Peacemaking Survey: Results

Yearly Meeting Survey Of Attenders’ Actions To Take Away The Causes Of War And Their Efforts To Promote Peacemaking

At the 2009 Yearly Meeting gathering at Frostburg State College, Peace and Social Concerns Committee, as its contribution, asked for the views of the gathering as a whole about what they as individuals have done, or seen others do, to take away the occasion for war and what they are eager to do to promote peace and social justice.

A quick overview of the cards indicated that we are a group devoted to taking away the causes of war and to collaboration in promoting peacemaking and social justice. Many work with others and collaborate with other faiths to this end but fewer were prepared to describe ways in which they put their beliefs into action. More than half were concerned with both the Local and the International/Global framework of our current situation as citizens and seekers of truth. As a group, those attending Yearly Meeting think globally and act locally.

Almost three quarters of responses reflected a serious concern for resolution of conflicts and contributing to social justice through peaceful means. Three of the ways in which members seek peace is to value it, be activists in seeking peace, and educate for peace within the family, community, nation and world. Those attending Yearly Meeting struggle mightily for peace, since responses provided evidence they support all three.

“Actions for peace”, were reported through participation in activities to lessen local injustice, bring about change for human needs, work for peace in organized ways, and extend concern to Africa and Asia, beyond the community and nation. Education and support for conscientious objection and counterrecruitment was mentioned by activists. Most agreed that education in conflict resolution, building schools abroad, preventing the outbreak of violence and promoting reconciliation and healing contribute to take away the causes of war and require energy and dedicated teachers. Specific support for FCNL and dismay at cuts in AFSC’s scope were noted by many. Attendees emphasized the importance of sharing assets, both spiritual and material.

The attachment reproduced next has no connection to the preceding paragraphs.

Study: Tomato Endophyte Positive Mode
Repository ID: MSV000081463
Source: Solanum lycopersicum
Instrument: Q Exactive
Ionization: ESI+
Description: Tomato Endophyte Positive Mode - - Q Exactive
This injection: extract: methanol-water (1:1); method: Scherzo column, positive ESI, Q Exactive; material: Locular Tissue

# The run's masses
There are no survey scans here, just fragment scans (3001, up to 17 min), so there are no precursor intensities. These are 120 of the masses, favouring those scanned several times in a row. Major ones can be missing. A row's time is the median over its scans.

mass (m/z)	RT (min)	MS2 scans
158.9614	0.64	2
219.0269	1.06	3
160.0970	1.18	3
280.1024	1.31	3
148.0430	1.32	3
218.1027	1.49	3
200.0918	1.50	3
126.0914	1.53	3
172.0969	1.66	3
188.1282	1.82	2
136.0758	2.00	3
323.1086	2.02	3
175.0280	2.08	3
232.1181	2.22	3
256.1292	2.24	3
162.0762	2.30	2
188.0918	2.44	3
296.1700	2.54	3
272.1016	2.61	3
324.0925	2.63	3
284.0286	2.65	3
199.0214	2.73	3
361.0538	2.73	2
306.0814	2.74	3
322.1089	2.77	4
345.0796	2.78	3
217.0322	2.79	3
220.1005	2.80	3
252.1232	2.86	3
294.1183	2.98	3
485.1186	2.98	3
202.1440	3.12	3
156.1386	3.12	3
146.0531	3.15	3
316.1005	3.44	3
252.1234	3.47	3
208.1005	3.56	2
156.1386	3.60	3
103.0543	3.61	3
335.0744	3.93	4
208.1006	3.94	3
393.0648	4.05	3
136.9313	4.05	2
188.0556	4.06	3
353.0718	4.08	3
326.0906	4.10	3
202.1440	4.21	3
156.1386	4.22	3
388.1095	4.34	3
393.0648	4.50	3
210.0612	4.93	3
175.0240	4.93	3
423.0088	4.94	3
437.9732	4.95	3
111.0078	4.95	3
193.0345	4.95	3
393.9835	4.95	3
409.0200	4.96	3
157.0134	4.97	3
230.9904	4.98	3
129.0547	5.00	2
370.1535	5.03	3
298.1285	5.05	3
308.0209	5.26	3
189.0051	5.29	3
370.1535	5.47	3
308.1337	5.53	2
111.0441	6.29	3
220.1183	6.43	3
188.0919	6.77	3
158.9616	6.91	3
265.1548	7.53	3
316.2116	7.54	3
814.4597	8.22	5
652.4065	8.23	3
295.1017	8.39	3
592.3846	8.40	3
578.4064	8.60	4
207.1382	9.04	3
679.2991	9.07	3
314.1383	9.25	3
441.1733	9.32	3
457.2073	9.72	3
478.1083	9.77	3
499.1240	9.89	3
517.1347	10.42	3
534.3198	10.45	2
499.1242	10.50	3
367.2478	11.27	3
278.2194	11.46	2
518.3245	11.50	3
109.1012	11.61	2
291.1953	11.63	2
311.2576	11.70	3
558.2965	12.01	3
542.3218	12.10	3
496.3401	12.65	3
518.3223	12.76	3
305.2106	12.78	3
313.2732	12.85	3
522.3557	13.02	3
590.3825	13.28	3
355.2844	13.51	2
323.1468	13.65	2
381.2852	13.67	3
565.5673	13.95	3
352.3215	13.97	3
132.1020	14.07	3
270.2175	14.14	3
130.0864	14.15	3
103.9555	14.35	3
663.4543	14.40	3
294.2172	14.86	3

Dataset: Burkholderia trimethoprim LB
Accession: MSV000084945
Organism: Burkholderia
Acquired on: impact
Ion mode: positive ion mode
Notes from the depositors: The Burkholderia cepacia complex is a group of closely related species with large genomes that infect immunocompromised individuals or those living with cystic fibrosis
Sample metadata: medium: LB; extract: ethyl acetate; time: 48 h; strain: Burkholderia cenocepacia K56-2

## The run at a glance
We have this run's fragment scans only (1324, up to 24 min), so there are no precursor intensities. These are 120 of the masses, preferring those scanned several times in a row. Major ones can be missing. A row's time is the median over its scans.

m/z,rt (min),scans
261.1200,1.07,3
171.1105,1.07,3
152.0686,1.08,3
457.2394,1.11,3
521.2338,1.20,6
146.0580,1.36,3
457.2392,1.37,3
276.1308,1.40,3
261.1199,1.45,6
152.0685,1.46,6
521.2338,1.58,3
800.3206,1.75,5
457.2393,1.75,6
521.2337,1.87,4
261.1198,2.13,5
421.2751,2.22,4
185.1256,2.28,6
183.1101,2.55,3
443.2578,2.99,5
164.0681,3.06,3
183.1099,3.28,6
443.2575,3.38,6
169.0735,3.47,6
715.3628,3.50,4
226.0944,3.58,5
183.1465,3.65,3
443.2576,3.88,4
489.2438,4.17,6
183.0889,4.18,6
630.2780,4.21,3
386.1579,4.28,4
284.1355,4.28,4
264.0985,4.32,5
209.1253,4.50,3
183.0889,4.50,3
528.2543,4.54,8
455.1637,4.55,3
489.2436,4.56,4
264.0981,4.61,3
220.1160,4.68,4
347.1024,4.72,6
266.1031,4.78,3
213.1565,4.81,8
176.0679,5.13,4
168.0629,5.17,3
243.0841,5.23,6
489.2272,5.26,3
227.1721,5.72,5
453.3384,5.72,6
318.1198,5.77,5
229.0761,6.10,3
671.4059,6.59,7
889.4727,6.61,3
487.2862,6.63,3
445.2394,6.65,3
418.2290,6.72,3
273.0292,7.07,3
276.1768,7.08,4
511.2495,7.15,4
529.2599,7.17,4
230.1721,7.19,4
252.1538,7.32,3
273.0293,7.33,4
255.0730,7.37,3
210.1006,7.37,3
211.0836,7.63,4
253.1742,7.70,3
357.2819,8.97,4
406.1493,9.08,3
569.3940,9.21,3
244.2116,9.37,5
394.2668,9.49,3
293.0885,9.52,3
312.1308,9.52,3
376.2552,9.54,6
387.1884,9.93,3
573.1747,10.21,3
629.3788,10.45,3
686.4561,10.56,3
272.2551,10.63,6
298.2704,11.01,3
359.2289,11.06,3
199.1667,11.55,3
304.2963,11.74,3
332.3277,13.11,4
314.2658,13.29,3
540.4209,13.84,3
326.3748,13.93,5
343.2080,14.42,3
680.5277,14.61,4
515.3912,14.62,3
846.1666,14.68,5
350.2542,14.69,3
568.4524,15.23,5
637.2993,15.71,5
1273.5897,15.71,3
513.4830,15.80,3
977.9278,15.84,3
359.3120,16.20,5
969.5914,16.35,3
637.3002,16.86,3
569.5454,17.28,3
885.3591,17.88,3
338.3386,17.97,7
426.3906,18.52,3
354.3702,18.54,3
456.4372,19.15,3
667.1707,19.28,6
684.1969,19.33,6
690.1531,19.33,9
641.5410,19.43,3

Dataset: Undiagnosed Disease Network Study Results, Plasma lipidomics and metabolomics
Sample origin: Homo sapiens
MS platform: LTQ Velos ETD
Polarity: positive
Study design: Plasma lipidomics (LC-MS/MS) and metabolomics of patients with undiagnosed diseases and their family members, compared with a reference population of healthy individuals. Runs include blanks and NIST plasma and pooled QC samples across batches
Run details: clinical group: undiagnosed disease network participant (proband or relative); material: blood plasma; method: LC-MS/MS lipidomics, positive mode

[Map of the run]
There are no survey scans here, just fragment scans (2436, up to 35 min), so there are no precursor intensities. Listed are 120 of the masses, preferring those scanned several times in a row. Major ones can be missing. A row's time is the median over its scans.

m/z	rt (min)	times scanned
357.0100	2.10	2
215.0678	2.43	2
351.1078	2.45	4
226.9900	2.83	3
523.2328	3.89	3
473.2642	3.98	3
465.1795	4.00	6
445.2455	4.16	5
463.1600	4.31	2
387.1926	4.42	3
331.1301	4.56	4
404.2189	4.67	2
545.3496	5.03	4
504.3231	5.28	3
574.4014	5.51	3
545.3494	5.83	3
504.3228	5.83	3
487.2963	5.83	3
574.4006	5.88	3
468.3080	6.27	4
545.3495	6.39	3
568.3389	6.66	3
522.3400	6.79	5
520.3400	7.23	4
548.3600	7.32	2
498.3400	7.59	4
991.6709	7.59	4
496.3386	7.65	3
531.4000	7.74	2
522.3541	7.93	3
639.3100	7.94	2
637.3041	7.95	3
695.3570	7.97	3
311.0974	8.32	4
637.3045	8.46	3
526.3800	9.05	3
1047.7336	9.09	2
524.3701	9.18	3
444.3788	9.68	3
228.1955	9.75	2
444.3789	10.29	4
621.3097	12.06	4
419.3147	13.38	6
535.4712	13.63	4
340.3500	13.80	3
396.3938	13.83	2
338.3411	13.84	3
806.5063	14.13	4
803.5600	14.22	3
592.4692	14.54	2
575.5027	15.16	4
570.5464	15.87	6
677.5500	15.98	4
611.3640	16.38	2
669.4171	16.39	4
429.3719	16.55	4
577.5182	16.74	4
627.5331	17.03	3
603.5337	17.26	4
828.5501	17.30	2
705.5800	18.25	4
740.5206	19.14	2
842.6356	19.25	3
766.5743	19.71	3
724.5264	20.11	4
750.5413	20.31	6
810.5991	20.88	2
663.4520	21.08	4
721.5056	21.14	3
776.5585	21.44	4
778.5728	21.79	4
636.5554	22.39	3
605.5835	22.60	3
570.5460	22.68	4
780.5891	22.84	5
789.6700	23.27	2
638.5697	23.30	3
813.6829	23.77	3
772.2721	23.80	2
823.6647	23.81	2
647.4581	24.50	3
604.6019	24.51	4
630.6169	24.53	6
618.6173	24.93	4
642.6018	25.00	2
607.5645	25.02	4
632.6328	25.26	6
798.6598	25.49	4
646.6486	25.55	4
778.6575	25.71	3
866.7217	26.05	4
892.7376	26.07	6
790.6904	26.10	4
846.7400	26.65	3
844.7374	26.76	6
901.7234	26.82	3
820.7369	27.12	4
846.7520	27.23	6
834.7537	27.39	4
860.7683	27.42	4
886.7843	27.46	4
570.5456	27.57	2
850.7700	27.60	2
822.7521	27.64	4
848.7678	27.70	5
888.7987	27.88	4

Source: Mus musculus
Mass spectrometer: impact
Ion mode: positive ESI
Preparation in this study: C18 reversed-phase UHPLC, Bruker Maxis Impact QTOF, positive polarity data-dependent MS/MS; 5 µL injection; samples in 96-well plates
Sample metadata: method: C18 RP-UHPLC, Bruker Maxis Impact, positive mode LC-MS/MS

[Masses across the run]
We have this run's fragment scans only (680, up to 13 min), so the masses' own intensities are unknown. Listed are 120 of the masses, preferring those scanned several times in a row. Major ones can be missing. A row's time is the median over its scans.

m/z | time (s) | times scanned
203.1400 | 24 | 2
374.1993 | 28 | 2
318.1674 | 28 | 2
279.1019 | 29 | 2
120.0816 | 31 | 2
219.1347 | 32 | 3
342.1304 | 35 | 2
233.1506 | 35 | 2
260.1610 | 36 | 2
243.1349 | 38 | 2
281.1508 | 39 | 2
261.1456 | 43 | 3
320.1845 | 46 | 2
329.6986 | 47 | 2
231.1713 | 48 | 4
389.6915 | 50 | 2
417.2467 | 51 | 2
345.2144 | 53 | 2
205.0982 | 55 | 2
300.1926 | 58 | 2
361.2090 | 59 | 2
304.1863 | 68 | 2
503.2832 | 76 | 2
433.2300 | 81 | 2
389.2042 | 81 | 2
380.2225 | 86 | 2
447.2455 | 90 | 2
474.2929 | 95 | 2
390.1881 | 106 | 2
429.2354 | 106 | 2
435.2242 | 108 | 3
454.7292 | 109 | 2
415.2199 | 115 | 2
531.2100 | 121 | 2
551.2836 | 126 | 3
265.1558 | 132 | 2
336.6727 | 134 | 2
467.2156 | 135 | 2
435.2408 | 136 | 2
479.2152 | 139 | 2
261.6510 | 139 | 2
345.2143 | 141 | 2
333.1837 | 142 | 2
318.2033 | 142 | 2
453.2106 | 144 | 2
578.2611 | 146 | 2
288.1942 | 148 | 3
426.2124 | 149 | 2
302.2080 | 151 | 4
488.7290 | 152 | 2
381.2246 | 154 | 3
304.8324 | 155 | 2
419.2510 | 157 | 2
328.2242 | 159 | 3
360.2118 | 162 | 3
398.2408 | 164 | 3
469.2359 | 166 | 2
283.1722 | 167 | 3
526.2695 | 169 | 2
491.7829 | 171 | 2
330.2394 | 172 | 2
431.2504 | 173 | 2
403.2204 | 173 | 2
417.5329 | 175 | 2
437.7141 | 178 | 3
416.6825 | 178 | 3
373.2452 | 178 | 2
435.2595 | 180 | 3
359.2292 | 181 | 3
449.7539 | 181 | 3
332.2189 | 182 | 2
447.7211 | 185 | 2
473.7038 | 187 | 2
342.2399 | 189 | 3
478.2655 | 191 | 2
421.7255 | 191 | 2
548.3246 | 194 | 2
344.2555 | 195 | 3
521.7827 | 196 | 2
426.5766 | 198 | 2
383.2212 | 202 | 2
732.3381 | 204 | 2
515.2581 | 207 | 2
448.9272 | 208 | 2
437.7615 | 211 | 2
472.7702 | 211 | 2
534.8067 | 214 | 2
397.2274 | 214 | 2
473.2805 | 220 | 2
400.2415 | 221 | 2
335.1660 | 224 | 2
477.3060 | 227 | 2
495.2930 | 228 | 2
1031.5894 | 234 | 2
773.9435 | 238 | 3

Concern for right relationships with others and with the community was emphasized. There is value in sharing assets, both spiritual and material. Many commit to simplicity in order to free up energy and resources and some would be willing to accept higher taxes for human needs. Many connect with those in economic distress and in need of food through local agencies. Others work on energy policy and the need for alternative sources was noted by many. Some change their own consumption habits as well as decrease use of fossil fuels for heating and transportation, shifting to public transportation. Many linked energy alternatives and environmental stewardship. Responses were very diverse but followed the theme of changing consumption and awareness of environmental protection as an essential element of stewardship for the earth.

A third of attendees expressed a need to change themselves to deal more effectively with the challenges and changes they confront in their social, economic and political life. Personal changes most frequently mentioned by respondents were: acquiring listening skills, developing sensitivity to the needs of others, and adopting simplicity as a way of living.

In summary, a wide range of perceptions indicated ways in which Yearly Meeting attenders would take away the causes of war and actively promote peace. Many dedicate their lives to build a more just society and their activism is fueled by their belief in the power of faith. Some suggestions emerge: meetings might provide opportunities to support Quaker initiatives for peace and social justice at home as well as overseas. This support could be increasing knowledge and opportunities to act, not limited to financial donations. Some may feel more empowered to collaborate in specific, local issues, whereas others will choose to devote energy to focused programs like those of AFSC and Quaker led overseas programs. Yearly Meeting itself appears to promote ties between those led in particular directions. The wide range of workshops and presentations offer opportunities to gain the knowledge and skills which enable us to participate in a rapidly changing world. For some, feelings of empowerment are enhanced with group action. Others seek to increase their effectiveness in countering the forces of violence. Ways for individuals and groups to decrease their carbon footprints, decrease energy consumption, and become stewards of the earth also seem important. The survey indicated Quakers at Yearly Meeting are considering ways to use our resources in effective ways. Sharing and networking at the Yearly Meeting level seem essential to these efforts to meet the challenges of today.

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